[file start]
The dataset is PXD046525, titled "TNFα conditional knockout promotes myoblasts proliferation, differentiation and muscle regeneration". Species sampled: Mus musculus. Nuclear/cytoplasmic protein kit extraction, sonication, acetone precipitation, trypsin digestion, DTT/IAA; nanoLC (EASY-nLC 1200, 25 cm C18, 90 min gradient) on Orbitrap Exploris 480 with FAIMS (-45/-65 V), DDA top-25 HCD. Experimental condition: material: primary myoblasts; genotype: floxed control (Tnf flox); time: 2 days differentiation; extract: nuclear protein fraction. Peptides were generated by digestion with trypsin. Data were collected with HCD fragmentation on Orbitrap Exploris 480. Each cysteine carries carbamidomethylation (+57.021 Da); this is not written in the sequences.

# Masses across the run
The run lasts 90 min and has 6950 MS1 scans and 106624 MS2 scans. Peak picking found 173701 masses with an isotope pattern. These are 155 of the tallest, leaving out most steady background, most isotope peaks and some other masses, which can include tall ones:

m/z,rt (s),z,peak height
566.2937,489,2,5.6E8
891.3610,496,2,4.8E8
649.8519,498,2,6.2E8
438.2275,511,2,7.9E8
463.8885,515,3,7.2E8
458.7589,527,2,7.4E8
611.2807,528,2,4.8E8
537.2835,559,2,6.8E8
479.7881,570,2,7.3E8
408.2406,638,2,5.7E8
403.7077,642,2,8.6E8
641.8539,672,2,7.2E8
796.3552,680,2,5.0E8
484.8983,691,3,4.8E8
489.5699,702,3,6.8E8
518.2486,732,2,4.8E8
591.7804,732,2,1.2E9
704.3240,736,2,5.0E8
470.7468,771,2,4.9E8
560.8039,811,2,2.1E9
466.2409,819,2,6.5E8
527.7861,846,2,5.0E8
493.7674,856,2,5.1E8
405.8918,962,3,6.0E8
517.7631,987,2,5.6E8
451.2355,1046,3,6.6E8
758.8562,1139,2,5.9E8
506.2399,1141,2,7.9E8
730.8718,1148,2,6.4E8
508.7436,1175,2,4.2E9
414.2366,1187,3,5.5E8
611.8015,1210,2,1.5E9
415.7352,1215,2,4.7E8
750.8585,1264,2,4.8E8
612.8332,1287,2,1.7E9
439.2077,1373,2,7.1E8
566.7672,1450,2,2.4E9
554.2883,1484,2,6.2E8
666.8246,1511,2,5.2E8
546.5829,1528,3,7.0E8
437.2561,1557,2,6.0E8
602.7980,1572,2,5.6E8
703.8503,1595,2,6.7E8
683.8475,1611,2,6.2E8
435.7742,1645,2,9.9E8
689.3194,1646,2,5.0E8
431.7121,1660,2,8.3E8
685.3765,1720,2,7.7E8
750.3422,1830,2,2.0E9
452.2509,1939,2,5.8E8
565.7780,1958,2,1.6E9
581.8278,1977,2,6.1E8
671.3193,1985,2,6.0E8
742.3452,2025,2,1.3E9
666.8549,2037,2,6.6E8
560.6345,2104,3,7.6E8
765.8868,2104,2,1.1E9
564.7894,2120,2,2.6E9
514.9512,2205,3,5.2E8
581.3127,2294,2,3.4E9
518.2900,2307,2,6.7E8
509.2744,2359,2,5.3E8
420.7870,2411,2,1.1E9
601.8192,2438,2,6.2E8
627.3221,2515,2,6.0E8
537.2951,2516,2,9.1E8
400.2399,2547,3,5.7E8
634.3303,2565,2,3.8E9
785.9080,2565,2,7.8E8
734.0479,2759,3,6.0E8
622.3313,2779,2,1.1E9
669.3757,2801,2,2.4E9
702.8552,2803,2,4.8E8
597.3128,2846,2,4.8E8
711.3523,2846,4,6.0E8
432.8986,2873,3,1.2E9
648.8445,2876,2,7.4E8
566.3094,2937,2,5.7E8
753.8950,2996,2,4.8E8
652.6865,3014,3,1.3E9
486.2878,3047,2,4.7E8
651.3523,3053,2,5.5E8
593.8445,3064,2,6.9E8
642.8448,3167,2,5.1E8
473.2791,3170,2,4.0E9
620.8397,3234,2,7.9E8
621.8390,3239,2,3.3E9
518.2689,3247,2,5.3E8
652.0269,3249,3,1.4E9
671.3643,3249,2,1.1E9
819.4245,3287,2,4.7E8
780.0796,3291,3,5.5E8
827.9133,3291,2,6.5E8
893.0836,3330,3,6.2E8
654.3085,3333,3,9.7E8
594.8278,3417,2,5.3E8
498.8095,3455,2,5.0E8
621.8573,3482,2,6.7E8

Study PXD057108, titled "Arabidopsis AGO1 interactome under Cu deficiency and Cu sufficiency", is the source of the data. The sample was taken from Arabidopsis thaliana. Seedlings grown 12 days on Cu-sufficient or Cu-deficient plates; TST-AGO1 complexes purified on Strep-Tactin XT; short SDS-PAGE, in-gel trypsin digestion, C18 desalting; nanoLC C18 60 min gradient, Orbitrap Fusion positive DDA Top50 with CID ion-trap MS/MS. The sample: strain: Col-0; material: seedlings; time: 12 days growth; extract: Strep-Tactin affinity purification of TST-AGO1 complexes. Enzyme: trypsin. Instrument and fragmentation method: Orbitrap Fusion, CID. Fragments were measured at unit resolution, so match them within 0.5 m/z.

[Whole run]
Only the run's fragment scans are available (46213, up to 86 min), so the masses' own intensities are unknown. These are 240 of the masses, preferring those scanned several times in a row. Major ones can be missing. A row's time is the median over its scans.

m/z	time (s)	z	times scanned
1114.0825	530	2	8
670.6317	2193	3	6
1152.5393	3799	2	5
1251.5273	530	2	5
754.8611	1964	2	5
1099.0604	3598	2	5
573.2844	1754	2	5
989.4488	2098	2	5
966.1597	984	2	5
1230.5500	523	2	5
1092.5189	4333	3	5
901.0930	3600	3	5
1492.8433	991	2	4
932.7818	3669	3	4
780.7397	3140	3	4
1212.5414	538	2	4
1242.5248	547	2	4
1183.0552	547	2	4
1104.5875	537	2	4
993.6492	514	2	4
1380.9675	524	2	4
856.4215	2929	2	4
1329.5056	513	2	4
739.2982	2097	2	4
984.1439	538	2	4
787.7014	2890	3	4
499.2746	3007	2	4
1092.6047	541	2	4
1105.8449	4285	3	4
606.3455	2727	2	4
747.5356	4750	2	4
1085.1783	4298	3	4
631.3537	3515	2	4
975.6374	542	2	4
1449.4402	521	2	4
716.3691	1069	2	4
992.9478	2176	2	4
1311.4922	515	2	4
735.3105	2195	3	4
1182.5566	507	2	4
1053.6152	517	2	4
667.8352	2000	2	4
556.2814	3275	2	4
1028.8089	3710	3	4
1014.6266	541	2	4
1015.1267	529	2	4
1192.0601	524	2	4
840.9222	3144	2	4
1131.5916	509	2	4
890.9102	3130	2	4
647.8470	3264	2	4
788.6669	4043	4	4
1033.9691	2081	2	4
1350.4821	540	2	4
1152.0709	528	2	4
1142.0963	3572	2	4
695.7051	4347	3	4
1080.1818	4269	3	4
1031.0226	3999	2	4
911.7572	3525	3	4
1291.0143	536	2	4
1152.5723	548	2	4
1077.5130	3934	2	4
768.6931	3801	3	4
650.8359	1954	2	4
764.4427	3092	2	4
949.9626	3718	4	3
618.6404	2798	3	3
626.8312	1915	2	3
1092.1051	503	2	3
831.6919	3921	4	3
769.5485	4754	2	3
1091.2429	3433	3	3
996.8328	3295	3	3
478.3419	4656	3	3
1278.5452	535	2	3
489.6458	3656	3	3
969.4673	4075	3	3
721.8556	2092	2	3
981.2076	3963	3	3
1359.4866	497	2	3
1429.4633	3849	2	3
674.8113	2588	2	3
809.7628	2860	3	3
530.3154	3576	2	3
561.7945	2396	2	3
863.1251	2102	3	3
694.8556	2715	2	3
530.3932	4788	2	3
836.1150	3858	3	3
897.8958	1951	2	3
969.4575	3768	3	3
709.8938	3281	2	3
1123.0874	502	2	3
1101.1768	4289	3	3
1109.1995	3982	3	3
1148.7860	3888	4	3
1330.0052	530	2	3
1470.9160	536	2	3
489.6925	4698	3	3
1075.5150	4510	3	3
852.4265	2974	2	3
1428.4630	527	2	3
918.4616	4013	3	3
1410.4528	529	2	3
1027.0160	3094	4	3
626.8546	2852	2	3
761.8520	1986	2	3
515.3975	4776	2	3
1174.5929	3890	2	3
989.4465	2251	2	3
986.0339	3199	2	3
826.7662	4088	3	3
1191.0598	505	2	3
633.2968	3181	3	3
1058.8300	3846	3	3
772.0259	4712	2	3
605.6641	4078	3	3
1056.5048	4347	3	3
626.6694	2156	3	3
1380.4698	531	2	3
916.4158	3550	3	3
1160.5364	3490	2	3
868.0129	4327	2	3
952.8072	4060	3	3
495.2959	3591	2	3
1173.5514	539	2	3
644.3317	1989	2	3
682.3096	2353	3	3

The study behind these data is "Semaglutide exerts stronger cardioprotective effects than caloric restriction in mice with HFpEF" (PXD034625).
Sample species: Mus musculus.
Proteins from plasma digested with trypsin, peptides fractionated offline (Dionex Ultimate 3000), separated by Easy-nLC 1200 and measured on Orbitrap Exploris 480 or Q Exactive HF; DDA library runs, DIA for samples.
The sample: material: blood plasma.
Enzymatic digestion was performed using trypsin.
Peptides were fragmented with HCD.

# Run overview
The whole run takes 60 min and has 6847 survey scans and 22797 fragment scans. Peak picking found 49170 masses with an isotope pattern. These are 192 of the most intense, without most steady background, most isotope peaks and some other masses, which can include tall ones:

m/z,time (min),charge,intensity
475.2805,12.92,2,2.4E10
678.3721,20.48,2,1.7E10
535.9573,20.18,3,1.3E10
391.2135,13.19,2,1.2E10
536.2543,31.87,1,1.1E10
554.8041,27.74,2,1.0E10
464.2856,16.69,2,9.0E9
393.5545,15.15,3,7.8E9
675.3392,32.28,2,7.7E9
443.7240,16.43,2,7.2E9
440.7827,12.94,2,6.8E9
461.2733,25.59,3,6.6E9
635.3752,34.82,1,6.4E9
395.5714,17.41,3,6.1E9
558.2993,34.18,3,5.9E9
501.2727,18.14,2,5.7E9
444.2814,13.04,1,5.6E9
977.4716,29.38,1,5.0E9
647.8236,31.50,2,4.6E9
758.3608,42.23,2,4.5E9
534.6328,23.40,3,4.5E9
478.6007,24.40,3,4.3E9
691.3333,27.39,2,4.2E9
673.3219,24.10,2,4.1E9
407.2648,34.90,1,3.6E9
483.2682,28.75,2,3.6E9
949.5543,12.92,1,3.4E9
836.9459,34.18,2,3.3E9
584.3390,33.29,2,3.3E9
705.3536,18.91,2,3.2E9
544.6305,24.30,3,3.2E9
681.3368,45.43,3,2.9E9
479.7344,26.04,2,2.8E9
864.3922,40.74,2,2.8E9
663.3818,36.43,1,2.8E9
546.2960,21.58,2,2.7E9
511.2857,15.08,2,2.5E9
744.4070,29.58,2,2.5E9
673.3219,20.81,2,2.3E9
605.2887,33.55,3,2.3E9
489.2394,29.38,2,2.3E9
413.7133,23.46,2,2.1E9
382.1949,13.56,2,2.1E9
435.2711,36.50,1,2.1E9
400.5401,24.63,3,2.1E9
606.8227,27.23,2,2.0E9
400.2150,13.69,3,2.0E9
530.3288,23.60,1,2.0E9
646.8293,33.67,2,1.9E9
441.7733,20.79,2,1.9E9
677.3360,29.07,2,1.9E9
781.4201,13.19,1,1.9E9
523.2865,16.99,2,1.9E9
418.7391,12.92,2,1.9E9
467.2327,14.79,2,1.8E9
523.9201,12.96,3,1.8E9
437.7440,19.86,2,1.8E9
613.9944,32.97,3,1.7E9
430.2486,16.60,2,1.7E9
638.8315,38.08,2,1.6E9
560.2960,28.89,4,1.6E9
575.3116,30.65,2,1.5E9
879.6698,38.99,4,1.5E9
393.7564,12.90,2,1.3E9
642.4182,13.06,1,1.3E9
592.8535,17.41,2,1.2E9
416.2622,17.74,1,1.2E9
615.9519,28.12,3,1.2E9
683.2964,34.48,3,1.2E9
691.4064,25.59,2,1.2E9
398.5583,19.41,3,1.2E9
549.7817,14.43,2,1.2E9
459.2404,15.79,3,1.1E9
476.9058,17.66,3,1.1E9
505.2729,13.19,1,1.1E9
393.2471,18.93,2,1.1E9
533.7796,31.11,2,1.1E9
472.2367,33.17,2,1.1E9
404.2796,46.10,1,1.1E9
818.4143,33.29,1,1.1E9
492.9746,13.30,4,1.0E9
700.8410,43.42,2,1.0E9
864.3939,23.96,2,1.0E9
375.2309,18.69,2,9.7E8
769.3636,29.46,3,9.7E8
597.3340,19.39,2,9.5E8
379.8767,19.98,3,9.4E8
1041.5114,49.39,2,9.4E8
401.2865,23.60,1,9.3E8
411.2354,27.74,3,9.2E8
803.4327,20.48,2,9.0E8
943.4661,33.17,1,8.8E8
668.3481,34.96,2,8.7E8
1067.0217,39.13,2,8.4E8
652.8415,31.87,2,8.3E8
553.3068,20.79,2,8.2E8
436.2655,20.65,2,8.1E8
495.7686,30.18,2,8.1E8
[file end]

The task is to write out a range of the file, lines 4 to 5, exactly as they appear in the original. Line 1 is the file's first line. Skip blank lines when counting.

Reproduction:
m/z,rt (s),z,peak height
566.2937,489,2,5.6E8